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Scientific studies continue to circulate suggesting that prolonged social media usage has a good chance of interfering with your sleep, lowering your self-esteem, and reducing your overall life satisfaction. That’s not good. Even worse, say some studies, the way that social media does this is so insidious that it’s almost impossible to stop this process once it starts.
The social media sadness trap
Just recently, it seemed like scientists were willing to classify social media usage as a unique form of addiction. According to this way of thinking, the constant stream of “likes” and “follows” on social media acting like tiny shots of dopamine. If you got enough of these likes and follows within a certain time period, you got a “dopamine high.” And so, of course, your brain encouraged you to do this again and again. This, then, set into motion a whole cycle of addiction. For that reason, people talked about going on a social media detox.
But now it appears that scientists have come up with a slightly more nuanced view of how social media affects the brain. At the root cause of social media-related sadness is a psychological phenomenon known as “dissociation.” This is a sort of dream-like state when you lose track of what’s happening around you. For example, you’re scrolling through your Instagram feed and you don’t realize that 30 minutes or more have passed. At which point you feel stupid for having wasted your time. This induces a form of self-loathing in which you realize that you are frittering away hours of each day and night on social media and doing nothing with your life. (Yikes!)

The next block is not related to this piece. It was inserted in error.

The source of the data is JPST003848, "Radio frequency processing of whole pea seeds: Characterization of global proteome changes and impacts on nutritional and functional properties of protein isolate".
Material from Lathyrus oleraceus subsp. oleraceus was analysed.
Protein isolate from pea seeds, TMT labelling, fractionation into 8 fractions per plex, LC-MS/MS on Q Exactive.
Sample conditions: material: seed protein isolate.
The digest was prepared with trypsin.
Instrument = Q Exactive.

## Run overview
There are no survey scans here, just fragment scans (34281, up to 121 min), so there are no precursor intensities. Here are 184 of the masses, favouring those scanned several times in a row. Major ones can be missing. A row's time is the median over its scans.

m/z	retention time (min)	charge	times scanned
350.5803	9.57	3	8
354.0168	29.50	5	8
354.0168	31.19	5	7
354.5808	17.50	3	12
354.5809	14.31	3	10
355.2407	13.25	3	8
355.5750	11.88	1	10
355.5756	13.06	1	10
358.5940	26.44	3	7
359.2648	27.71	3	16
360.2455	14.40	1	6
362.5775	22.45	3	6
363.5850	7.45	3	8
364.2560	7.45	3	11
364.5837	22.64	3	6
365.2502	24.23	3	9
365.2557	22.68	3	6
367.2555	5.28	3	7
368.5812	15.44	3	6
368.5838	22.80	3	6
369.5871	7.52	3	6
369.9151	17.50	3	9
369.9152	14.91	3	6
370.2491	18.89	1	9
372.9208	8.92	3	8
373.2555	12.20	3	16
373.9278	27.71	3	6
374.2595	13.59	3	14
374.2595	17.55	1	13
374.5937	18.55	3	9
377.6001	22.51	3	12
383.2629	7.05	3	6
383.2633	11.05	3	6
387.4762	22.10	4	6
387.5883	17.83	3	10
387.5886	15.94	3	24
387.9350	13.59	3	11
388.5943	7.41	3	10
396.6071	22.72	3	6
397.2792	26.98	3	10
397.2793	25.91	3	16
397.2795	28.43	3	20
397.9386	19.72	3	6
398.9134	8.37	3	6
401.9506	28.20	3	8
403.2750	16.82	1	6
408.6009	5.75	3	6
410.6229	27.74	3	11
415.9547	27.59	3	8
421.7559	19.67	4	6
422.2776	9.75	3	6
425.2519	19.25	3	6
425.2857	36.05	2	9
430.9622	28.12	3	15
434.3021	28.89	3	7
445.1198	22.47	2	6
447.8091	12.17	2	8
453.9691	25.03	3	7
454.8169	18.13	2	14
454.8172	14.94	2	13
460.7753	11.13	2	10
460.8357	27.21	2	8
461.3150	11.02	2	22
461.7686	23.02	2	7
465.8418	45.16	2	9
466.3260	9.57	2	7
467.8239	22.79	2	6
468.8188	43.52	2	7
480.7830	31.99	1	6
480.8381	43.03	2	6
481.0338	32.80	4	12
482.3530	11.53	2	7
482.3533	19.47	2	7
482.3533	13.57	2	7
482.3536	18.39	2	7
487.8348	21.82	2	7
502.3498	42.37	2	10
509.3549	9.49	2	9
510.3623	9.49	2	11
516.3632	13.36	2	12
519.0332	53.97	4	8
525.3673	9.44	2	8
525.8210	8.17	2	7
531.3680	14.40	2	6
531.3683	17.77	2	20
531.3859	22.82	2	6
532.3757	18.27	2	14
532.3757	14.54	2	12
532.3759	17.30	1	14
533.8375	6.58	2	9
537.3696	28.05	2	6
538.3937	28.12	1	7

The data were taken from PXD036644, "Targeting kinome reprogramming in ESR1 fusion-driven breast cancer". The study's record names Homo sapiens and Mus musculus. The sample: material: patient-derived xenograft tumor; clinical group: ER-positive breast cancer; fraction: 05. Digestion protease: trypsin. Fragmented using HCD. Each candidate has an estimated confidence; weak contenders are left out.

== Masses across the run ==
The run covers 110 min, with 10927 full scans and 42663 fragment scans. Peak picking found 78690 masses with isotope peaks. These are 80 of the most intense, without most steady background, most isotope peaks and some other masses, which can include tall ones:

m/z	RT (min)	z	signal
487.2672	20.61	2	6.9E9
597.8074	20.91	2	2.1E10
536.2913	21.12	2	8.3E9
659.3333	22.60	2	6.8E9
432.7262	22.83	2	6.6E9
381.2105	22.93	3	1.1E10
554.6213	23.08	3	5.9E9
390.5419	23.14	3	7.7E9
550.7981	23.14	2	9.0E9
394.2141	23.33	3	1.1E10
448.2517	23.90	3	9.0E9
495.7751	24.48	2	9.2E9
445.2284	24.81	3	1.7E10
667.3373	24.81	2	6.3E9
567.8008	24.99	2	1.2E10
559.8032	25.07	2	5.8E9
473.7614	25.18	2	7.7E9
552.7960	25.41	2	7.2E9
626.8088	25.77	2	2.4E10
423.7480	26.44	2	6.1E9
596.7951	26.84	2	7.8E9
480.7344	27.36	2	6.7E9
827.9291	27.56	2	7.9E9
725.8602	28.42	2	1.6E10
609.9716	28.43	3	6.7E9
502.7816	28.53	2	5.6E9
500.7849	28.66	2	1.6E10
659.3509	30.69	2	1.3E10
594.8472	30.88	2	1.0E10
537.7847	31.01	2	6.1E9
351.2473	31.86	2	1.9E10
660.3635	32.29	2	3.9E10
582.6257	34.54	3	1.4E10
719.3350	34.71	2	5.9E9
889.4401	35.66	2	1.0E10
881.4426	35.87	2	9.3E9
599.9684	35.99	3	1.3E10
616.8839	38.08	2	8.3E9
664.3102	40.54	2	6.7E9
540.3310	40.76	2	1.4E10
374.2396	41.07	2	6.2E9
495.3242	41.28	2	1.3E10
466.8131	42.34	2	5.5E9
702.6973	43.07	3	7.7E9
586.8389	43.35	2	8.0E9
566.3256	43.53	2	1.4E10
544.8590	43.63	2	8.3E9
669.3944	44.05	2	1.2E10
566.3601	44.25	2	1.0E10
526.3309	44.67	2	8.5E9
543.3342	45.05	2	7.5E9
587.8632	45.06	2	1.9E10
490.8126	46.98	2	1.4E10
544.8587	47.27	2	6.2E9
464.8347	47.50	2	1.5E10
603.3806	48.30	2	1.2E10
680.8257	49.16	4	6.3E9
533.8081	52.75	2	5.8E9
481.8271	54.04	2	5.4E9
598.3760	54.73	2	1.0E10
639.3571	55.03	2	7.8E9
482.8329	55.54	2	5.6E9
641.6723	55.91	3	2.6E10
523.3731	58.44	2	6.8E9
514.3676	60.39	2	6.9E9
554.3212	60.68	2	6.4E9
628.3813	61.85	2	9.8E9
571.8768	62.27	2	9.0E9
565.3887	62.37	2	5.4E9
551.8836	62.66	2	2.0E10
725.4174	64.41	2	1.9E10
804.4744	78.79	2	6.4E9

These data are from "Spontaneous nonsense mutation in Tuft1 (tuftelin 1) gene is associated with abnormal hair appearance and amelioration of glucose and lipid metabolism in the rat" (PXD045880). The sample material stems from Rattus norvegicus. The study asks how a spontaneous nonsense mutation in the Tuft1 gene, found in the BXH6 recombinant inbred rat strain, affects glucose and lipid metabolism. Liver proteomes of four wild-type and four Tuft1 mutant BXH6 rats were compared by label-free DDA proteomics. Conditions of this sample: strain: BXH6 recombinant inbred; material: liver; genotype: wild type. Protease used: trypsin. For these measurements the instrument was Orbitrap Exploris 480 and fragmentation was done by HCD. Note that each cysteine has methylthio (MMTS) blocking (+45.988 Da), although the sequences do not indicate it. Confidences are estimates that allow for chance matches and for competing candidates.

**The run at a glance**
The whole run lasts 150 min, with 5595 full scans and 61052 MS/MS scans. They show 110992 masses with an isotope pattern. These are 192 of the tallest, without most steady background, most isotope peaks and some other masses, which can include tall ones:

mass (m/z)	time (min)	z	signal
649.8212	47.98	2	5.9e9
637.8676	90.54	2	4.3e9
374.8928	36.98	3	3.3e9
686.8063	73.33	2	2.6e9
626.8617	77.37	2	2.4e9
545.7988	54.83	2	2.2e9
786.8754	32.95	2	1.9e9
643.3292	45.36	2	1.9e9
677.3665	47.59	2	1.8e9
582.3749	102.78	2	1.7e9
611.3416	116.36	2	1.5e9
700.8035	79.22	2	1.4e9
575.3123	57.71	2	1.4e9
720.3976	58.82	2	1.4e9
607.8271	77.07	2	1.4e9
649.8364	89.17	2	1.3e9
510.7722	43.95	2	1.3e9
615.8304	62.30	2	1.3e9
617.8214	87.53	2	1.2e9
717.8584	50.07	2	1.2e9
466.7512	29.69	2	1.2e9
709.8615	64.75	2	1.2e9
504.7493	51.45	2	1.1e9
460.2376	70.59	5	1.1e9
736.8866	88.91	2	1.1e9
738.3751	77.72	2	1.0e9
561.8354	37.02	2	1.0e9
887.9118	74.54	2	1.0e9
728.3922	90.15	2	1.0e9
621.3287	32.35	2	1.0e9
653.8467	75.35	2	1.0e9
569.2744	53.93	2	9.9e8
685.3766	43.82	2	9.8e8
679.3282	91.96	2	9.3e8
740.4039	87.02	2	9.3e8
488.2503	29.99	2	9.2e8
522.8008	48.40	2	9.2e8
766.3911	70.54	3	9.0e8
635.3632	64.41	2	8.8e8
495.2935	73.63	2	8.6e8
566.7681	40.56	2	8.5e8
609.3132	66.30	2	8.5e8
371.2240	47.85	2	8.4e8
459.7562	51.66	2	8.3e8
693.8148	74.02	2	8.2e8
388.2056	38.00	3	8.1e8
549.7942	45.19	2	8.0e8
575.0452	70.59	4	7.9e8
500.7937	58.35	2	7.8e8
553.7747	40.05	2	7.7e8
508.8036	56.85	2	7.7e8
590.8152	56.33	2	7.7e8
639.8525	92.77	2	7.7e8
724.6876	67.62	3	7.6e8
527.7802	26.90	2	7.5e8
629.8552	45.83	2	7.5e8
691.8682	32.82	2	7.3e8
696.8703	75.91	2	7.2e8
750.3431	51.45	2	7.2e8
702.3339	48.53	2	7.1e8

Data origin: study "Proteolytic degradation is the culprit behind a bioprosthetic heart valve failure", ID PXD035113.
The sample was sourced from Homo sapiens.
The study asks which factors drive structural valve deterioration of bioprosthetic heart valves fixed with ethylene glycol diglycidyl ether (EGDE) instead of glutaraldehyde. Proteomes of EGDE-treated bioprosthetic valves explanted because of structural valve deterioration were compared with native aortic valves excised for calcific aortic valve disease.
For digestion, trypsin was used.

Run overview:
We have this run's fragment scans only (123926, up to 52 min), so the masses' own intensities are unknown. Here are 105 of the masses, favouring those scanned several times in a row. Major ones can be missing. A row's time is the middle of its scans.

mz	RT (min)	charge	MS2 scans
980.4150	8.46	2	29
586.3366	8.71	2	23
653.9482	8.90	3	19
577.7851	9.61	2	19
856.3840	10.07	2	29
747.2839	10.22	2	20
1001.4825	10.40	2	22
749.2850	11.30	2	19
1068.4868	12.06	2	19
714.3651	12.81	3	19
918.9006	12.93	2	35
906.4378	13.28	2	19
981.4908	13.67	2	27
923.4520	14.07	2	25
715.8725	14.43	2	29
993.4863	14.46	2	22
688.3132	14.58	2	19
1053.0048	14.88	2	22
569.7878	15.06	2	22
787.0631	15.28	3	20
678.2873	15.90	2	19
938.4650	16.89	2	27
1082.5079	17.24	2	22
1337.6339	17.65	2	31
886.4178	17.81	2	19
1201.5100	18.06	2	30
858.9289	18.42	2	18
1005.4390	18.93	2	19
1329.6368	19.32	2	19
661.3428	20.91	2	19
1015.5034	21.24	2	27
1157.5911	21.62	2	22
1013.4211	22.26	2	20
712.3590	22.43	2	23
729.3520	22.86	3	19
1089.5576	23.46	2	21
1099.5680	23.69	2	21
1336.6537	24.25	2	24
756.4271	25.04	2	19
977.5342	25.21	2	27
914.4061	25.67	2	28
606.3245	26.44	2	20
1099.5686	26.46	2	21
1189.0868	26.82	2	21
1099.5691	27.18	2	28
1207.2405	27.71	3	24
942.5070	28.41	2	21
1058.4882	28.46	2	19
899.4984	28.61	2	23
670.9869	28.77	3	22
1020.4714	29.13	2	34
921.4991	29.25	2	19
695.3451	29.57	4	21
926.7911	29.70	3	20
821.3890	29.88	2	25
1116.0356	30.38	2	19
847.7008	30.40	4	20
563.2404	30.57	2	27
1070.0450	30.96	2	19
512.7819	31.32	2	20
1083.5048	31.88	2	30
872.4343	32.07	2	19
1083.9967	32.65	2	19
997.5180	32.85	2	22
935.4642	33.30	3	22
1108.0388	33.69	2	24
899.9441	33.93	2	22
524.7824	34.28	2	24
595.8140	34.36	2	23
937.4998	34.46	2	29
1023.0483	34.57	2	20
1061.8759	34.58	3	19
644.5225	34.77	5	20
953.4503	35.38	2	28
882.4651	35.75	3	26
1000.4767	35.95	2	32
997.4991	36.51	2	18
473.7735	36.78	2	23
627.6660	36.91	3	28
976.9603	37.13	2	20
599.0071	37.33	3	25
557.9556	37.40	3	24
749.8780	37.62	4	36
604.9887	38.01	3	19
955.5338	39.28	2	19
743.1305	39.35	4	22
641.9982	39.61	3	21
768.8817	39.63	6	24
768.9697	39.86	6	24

In fact, scientists even have a new trendy term to describe what’s happening: the “30-minute ick factor.” Typically, people will scroll through Facebook, Twitter or Instagram for about 30 minutes, desperately checking for something that’s new or interesting. Usually, after 30 minutes, though, they start to experience feelings of disgust and disappointment. Somehow, their life seems to be meaningless, and they may even have trouble sleeping that night. (Understood, we’ve all been there.)
Breaking out of the trap
So, how do we break out of the trap? There are a few ways you can do so, say psychologists. One of these is by tweaking your feeds so that you only see “custom lists” of content. For example, if you’re a big sports fan, you might tweak your feed so that you only consume sports content on a certain day. That way, you don’t start to get lost in that whole sensation of “dissociation.” You have a goal in mind – you want to see how your favorite team did, or you want to check on upcoming events. But you won’t get lost in mindless minutiae along the way.
The other trick that you can do is to trigger some kind of warning on your mobile device. Every 30 minutes, for example, you might set a warning message to say something like, “Hey big guy, that’s enough for today. It’s been 30 minutes, OK?” If you don’t have the mental fortitude to set this alarm yourself, see if there are any settings within your social media app to do this for you.
The endless scroll
At the end of the day, however, there may not be much that you can do to beat the phenomenon of the social media scroll. It was designed with one goal in mind – to be an endless, infinite source of new information in the world. There is no way to ever get fully caught up, no matter how small your social media circle might be. So maybe the best answer is to find some way to stay level-headed and “in the moment” as you read through each day’s social media updates as quickly as possible.